Part of the fun of Thanksgiving is the anticipation of sitting down together and sharing a feast. The house is full of sweet and savory aromas as we are all preparing a part of the dinner. Your appetite is rising as you test each delicious dish. My sister is preparing the turkey and vegetables, I am cooking pies and cornbread and cranberry sauce, my mother is preparing sweet potatoes, my brother bringing wine, we plane to eat in a few hours. The table is set:
In Florida we add a little citrus to the mix, like when I squeezed fresh Florida oranges into the cranberries. My sister will pour fresh orange on the turkey and place it in the cavity. It makes an incredibly sweet and juicy turkey. It is still in the oven right now.
Thanksgiving is the traditional dinner in the American calender that is celebrated on the fourth Thursday in November. The myth around the original Thanksgiving dinner is one where the native Americans helped the early colonists to harvest the foods native to North America; the wild fowl named turkey, the tart red cranberries and sweet blueberries and Indian corn, the wild grain of the Americas.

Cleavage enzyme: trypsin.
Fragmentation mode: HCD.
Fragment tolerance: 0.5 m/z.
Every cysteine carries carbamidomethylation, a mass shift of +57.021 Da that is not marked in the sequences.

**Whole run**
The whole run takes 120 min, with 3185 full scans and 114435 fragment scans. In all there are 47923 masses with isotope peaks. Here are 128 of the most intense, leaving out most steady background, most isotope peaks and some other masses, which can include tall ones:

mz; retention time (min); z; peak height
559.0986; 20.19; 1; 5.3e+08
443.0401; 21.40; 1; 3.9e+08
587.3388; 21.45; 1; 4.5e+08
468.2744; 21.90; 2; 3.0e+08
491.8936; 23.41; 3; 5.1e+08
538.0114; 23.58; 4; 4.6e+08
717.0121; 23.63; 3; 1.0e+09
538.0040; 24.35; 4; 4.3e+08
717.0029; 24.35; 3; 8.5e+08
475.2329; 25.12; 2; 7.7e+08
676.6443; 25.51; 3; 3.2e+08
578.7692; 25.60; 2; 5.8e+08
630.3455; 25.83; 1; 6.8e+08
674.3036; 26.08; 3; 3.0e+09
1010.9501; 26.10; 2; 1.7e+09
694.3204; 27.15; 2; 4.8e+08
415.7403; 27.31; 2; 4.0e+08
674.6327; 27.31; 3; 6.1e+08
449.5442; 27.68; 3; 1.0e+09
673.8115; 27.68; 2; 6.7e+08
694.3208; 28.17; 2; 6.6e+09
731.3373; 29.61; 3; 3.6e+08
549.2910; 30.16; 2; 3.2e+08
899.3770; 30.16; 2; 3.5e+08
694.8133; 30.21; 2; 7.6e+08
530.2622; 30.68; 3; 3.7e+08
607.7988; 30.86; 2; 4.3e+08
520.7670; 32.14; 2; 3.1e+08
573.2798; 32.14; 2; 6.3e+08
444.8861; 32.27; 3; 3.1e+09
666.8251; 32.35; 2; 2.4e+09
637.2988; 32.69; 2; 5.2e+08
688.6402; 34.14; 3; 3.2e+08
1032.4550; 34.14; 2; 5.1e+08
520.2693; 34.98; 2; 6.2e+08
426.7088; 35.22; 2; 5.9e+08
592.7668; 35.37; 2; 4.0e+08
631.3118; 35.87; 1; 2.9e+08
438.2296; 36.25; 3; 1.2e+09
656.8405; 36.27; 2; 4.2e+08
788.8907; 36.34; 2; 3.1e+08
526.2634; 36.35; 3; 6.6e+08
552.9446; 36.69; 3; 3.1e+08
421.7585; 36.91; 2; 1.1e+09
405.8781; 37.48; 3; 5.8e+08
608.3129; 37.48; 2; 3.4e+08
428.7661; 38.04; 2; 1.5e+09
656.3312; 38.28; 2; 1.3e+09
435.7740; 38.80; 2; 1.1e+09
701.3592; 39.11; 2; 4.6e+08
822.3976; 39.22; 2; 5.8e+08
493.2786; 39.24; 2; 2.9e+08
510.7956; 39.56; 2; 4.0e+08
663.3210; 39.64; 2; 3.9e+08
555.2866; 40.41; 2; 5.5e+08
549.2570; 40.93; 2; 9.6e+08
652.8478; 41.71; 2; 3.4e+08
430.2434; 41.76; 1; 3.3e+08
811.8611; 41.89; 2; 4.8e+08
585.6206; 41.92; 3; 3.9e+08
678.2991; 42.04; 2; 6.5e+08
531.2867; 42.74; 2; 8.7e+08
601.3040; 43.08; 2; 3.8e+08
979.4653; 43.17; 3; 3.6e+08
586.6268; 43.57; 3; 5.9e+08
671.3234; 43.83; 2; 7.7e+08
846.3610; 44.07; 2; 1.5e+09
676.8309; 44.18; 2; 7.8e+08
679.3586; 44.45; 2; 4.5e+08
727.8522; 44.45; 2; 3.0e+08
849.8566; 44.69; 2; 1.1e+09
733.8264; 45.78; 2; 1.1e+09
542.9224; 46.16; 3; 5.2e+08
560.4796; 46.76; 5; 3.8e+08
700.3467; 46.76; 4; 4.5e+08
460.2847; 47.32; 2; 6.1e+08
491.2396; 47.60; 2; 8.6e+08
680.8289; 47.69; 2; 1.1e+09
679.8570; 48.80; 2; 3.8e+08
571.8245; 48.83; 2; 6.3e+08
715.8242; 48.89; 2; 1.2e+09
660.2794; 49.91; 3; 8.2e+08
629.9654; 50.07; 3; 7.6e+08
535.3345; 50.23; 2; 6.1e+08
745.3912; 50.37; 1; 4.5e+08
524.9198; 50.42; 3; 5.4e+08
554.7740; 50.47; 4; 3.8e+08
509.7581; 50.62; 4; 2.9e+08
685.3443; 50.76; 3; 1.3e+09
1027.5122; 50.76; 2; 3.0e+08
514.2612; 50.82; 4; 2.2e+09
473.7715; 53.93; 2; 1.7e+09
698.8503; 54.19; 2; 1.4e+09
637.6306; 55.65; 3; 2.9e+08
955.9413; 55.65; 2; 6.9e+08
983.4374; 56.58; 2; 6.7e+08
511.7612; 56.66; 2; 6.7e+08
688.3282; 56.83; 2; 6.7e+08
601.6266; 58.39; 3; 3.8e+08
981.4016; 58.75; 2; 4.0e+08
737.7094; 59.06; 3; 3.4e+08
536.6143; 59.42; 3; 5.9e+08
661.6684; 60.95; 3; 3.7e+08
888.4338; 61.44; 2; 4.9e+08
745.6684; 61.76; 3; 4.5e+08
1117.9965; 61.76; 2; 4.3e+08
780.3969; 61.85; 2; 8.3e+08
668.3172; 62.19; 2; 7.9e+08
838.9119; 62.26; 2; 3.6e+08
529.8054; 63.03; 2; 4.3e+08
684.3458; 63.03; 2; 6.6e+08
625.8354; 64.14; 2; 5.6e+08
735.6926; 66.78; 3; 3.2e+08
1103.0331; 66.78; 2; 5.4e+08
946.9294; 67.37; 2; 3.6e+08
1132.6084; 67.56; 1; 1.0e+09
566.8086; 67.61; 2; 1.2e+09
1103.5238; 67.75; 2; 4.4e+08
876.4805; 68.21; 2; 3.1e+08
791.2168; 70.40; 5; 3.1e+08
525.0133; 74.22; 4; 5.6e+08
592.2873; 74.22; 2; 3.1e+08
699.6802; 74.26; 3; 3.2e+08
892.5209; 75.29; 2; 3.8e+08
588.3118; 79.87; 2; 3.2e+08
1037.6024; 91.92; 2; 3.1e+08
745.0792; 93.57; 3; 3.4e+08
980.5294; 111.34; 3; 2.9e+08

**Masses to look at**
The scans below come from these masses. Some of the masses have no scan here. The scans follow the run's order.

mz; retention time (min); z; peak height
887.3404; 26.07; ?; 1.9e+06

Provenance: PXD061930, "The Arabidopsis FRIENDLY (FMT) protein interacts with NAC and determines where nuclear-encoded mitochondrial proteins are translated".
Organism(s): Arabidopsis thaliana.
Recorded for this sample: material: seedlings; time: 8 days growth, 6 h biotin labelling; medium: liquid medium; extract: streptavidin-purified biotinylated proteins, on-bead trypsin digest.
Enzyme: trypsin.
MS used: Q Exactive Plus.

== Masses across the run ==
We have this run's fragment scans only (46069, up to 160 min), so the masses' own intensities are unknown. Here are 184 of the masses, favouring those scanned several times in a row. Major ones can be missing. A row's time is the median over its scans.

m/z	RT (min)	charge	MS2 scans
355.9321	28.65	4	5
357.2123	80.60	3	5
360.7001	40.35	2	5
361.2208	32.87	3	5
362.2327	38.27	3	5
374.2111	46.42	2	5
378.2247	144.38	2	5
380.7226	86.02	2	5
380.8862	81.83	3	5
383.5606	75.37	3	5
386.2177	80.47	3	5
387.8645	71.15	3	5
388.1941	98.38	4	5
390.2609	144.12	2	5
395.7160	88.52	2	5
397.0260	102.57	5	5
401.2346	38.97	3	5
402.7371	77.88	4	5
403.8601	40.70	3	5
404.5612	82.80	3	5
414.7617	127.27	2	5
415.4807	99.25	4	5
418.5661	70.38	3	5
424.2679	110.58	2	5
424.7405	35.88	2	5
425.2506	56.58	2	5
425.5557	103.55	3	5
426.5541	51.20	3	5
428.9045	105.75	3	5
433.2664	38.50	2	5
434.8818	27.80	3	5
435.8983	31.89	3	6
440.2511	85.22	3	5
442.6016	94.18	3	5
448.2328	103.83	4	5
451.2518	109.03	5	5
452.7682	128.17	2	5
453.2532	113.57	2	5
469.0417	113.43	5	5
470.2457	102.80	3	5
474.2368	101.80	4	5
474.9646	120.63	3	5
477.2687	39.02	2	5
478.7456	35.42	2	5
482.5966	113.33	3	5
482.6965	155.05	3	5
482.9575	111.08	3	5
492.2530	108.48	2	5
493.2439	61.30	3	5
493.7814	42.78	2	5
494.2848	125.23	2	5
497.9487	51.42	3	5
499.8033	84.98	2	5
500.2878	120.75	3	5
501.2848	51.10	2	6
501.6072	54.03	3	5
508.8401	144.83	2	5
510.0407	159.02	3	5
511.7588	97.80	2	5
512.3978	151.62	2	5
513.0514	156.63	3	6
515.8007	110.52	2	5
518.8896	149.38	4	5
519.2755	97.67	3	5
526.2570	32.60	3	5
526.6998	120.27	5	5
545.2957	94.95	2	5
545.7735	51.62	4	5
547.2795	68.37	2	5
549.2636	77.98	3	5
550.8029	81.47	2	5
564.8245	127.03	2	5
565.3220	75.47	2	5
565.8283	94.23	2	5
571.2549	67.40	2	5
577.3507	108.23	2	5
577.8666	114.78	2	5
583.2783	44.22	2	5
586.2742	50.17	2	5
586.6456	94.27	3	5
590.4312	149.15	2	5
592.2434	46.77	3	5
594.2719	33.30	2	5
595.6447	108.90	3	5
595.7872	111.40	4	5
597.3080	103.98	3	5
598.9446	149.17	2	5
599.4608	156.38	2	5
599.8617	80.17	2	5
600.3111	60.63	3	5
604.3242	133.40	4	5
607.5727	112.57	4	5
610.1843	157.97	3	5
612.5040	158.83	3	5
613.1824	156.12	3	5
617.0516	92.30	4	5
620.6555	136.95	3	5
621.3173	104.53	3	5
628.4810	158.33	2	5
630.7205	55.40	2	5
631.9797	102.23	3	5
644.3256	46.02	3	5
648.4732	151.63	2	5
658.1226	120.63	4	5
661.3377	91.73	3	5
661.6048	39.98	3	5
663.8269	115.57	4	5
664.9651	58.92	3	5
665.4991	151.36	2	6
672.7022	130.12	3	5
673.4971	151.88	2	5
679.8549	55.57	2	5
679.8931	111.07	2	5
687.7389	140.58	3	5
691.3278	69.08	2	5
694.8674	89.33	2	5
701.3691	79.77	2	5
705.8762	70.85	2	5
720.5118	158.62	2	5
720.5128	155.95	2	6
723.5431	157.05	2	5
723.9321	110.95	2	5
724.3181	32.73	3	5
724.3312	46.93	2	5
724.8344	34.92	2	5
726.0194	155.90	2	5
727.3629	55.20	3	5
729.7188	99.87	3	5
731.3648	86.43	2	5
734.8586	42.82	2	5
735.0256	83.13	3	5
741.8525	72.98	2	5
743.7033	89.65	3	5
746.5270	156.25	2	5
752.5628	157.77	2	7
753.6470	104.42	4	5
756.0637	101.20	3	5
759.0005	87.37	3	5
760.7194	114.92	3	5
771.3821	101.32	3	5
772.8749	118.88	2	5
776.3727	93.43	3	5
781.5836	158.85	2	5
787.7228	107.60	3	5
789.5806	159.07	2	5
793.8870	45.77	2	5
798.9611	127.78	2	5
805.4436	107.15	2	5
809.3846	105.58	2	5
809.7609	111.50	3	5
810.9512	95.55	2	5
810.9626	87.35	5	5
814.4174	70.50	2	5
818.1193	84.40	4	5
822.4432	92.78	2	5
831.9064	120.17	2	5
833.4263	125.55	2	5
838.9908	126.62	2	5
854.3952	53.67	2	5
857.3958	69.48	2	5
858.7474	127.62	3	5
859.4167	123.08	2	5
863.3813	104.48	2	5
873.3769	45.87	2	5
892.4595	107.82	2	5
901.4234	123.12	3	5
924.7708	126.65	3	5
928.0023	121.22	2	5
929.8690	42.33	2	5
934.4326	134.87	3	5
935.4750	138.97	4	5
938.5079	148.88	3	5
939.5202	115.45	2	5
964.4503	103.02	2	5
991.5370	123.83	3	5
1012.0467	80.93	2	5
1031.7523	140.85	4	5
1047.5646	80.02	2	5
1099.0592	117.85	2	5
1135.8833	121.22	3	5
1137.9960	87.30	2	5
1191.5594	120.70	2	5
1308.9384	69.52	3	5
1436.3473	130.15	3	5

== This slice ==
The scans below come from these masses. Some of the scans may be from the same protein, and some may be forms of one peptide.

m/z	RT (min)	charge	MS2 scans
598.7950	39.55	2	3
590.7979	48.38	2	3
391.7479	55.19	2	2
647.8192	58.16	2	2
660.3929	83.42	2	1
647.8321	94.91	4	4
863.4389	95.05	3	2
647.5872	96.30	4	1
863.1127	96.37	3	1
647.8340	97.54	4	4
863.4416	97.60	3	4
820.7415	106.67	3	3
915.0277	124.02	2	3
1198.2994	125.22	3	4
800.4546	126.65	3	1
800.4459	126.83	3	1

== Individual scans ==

We don't really know what the original meal was, but venison would have been a part and more shellfish, wild and native to the northeast coast like lobster, clams and mussels. Squash and pumpkins would have been on the table, but unlikely as pies, they did not have wheat and butter to make pastry. I have been to reservations and the great museum in Washington to native Americans, there they just roast squash and pumpkins on open fire.. it must have been a delicious feast.